Well, the moose weren’t pink – but the clothing moose hunters wear would have been. Today’s work session of the Inland Fisheries and Wildlife Committee debated the impact of winter ticks on moose, the pink clothing proposal, hunting with slingshots, and one long-fought fishing bill.
Two months into the 2015 legislative session, the Inland Fisheries and Wildlife Committee had acted on only a single bill, LD 22, An Act to Require Removal of Mooring Equipment. The committee adopted an amended version of the bill, sponsored by Representative Mike Shaw, authorizing a harbor master, code enforcement officer, or a county commissioner in the unorganized territories to direct the owner of a boat to remove that person’s mooring or floating dock from a great pond if the mooring “would create a public safety hazard.”
Legislative sessions are not sprints. They’re more like marathons, with a sprint at the end. While legislators wait for bills to be drafted, the first two months can seem like we’re just shuffling along, although lots can be happening behind the scenes, and the Appropriations Committee is always busy working on supplemental and biennial budgets.
Well, 600 bills have now been drafted and we’re picking up speed. From mining to maple syrup, legislators are now tackling a lot of issues. One day last week I testified in three different committees and monitored progress in a fourth. Fun!
The IFW Committee acted on four bills in a work session this afternoon. Here’s what happened.
DIF&W’s moose biologist, Lee Kantar, showed up to present a moose management report, in response to LD 134, a resolve sponsored by Rep. Danny Martin that would require DIF&W to expand its study of the impact of winter ticks on moose and bring recommendations to address those problems back to the legislature by January 4, 2016. IFW Committee members asked Lee a lot of questions, focused on what more, if anything, the department could do to research and address the tick problem.
DIF&W’s Deputy Commissioner Andrea Erskine said the agency would like to establish a second study area next year and suggested they could come back next week with that and possibly other recommendations. Rep. Martin asked a very good question: “You’ve been studying this for nine years. Where are the recommendations?” Kantar said DI&W has been counting the ticks on the back of moose since 2006, but that doesn’t tell us what we need to know about mortality. He also reported that there are other pathogens out there that have to be looked at, identified and quantified to figure out if there is anything they can do to reduce the impact of ticks.
Rep. Gary Hilliard seemed a bit disappointed that Lee was not ready or able to make recommendations on actions. Rep. Martin chimed in, “Let’s be proactive before we’re in the same position as New Hampshire.” Rep. Robert Alley asked if we’ve come up with anything to kill the ticks. “People want to have a paint ball season and shoot the moose with chemicals, and I’m not against that,” said Lee. He also told a story about a small moose taken to the Maine Wildlife Park that blossomed with ticks in the winter. The staff talked to veterinarians and doused the moose with chemicals, but that did not kill the ticks.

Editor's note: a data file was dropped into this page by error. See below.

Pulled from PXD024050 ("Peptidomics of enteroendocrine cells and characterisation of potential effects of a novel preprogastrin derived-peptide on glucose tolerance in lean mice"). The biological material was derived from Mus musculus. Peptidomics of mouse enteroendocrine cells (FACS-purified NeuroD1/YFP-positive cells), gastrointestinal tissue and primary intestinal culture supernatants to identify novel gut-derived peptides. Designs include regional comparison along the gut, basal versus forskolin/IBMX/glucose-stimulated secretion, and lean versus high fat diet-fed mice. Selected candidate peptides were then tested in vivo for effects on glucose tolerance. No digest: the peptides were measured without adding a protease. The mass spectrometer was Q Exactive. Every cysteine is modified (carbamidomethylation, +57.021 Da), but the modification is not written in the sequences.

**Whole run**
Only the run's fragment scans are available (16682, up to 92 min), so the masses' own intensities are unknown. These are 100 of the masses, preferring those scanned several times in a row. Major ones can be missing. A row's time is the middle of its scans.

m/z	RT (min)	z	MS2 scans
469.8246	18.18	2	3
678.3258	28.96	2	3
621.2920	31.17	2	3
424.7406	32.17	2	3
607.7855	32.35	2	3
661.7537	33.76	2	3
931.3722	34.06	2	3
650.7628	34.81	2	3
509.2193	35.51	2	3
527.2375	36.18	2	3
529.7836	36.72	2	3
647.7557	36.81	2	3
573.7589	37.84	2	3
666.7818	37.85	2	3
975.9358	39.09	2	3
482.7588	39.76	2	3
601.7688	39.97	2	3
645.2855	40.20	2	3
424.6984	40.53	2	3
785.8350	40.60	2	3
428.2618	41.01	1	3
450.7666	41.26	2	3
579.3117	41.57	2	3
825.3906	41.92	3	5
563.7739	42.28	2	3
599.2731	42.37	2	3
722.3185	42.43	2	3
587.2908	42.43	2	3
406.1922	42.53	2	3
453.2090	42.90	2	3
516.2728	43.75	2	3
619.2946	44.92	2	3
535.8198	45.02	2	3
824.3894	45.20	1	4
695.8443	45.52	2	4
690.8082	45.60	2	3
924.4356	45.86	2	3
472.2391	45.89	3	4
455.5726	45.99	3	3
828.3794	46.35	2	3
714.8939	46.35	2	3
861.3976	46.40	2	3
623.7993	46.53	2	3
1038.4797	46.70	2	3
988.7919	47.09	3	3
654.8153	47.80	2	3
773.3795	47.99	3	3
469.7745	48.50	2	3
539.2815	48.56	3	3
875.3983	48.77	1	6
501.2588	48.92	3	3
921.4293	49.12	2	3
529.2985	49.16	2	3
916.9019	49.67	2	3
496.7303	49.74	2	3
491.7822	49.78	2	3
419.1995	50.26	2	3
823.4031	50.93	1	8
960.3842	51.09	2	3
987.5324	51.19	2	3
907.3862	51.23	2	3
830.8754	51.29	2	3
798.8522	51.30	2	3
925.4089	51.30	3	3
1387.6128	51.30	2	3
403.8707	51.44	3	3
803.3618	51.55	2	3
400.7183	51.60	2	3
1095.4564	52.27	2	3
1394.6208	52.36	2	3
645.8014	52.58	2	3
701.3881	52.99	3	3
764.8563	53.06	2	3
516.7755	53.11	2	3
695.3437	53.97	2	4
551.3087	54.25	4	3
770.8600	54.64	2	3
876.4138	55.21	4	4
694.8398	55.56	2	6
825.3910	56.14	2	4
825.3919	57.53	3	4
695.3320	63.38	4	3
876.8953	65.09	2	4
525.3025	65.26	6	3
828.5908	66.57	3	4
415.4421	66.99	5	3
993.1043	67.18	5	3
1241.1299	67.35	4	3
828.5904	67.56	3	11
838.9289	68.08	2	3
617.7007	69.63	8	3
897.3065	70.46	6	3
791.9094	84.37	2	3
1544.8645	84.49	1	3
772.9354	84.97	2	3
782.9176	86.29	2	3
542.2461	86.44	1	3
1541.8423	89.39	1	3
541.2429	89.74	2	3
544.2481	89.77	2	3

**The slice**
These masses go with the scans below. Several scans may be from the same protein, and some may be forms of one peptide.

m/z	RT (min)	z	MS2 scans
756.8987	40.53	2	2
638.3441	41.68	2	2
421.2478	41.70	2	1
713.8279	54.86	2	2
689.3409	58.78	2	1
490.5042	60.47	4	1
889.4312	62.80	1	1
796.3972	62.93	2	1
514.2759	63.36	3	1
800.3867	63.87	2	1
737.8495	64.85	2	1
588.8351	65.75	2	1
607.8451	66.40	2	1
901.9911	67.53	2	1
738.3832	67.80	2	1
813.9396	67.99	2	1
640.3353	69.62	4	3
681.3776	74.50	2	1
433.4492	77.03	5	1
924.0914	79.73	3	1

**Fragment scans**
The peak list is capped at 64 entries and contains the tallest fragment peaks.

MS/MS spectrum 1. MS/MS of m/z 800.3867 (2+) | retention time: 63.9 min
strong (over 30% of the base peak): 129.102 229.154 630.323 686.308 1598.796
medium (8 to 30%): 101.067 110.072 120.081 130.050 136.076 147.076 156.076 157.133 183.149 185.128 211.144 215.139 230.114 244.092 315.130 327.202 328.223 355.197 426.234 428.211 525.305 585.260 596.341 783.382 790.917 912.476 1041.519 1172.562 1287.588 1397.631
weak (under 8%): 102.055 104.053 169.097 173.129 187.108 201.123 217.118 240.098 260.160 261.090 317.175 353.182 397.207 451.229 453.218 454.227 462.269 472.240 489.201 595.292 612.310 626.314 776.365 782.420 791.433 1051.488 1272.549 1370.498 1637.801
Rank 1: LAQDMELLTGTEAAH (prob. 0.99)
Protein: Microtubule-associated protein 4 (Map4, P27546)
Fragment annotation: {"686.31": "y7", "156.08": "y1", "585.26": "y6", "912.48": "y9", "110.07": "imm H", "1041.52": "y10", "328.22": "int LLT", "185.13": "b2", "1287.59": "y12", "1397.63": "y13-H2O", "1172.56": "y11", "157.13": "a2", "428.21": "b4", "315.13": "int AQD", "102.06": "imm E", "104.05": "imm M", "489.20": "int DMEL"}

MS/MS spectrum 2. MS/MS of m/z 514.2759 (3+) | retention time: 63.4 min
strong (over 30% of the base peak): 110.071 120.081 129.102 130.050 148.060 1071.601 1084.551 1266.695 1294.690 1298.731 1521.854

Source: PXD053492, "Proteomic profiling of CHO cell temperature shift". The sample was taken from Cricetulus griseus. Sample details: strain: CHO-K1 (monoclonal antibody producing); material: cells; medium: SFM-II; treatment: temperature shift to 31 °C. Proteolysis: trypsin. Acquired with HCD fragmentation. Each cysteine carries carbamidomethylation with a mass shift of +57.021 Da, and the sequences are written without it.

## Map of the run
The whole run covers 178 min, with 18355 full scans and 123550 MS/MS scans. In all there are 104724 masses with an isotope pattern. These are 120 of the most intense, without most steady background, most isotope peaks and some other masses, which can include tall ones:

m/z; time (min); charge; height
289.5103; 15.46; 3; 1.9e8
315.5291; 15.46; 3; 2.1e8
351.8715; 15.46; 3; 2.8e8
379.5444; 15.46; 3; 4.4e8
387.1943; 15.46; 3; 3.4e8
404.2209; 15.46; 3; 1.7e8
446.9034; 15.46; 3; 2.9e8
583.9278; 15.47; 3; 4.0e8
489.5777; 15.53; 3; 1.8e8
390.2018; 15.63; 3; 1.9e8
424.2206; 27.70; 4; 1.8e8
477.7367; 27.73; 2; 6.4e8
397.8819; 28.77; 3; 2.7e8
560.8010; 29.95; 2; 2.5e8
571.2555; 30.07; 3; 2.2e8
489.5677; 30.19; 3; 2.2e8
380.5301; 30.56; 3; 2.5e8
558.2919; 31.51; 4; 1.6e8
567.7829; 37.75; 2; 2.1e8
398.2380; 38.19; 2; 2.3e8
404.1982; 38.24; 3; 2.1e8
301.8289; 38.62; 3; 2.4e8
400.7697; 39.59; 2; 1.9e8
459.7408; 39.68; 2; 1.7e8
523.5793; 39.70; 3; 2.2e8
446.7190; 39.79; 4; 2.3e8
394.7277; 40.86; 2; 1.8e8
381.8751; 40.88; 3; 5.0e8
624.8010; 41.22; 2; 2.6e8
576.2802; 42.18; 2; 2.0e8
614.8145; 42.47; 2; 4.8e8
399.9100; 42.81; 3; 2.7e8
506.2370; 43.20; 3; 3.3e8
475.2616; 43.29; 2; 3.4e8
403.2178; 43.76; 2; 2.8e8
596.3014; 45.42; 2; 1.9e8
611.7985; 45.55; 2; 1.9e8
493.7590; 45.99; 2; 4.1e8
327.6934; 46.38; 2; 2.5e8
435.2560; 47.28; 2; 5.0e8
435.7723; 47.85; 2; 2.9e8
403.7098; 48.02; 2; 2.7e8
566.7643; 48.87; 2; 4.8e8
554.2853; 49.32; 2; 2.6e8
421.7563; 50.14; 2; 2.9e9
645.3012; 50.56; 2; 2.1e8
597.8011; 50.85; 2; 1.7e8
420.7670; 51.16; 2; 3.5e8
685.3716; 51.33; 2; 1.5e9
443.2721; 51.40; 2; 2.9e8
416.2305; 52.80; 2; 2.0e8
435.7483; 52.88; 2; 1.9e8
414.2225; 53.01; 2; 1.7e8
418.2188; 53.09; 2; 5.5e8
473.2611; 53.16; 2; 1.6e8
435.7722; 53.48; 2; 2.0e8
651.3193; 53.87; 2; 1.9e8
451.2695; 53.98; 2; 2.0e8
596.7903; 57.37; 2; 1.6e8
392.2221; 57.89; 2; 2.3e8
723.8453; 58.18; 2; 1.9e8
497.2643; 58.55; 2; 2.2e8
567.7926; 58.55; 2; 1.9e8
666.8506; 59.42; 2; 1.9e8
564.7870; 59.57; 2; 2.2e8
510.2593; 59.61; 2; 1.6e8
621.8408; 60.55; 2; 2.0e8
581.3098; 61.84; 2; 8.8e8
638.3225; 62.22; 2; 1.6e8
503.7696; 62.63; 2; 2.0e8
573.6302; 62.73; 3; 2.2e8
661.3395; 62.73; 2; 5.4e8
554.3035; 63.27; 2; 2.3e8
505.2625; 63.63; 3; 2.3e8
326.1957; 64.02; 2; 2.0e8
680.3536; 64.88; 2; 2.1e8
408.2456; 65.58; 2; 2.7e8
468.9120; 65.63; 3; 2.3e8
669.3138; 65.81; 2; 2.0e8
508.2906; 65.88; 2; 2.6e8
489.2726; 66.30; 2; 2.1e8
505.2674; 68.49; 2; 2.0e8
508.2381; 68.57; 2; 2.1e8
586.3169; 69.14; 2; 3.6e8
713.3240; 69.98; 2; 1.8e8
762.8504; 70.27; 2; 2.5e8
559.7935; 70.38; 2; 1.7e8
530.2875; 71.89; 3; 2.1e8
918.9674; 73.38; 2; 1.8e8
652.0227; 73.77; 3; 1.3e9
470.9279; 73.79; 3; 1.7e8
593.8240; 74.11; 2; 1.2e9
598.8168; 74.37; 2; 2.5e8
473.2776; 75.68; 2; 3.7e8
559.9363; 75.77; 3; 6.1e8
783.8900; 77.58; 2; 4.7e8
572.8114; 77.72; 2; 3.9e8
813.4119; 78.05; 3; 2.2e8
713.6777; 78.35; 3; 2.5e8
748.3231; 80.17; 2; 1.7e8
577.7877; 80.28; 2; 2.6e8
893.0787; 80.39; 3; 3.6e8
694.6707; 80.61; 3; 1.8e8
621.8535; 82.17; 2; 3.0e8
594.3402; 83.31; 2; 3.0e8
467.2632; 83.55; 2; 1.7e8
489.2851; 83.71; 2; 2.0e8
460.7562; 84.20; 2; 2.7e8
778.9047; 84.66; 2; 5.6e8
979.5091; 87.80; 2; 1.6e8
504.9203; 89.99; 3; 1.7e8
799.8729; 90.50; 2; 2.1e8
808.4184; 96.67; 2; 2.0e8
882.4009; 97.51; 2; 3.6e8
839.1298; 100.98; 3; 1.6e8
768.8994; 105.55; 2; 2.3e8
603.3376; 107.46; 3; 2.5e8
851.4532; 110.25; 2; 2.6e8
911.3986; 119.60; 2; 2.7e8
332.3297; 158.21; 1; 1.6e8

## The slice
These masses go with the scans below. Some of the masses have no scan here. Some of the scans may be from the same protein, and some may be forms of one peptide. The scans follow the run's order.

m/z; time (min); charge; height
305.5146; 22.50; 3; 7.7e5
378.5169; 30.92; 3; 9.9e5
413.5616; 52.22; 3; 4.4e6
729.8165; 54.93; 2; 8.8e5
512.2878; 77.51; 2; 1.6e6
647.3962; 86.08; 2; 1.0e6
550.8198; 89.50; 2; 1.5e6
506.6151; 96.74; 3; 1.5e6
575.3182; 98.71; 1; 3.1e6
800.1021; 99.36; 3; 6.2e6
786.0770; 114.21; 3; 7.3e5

After a long discussion, the committee endorsed the bill by a vote of 7 to 4. In the good old days, nearly all bills emerged from the IFW Committee with a unanimous vote, but it looks like that isn’t going to be the case this session.
The differences between deer and moose management are fascinating. In areas of the state with few deer, we still allow unlimited harvests of bucks. But Lee says any increase in the harvest of bull moose will negatively impact the quality of those bulls. Do we not care about the quality of our bucks? And I believe we killed a huge number of very small deer last year. But after four months, we are still waiting for the 2014 deer harvest numbers.
You may want to hold off on the purchase of that pink hunting coat or hat. LD 242 that would have allowed hunters to wear pink instead of hunter orange got walloped by a negative vote of 10 to 1. Only Rep. Steve Wood supported the bill. The IFW Committee’s legal analyst, Curtis Bentley, handed out his analysis of the bill and hearing on pink paper, very appropriately. As Senator Dave Dutremble pointed out, “Hunters can already wear pink now in addition to the orange.” Senator Paul Davis, the IFW Committee’s Senate Chair, got a laugh when he concluded, after the vote, “I’m sure we’ll have a splendid display of debate on the floor on this.”
Sorry, but you won’t be hunting with slingshots this year, at least not legally. LD 291 that would have authorized hunting of small game with a slingshot, was sharply criticized by animal rights advocates at its public hearing, and was unanimously killed by the IFW Committee without debate.
This issue has been debated long and hard, and I doubt it came to a conclusion today, but we’ll see. LD 158 was a resolve directing DIF&W to change the rules for Webster Stream in Piscataquis County to allow one brook trout, one landlocked salmon, and one togue a day to be kept between August 16 and September 30.
While Analyst Curtis Bentley explained that the resolve could be used to direct DIF&W to bypass the usual rule-making process and place the change in its fishing rules, the committee, very unfortunately, decided to enact the change directly into law. I believe it is a bad precedent and very bad idea to start putting fishing rules into law. This sets Webster Stream, during that time period, entirely outside the normal processes that govern our fishing rules.
Senator Dutremble, who agreed with the change, questioned making the change this way, but Rep. Martin, a former DIF&W Commissioner, surprised me by advocating for it. The motion was adopted by a vote of 9 to 5, so perhaps it will be debated further as the bill goes to the House and Senate.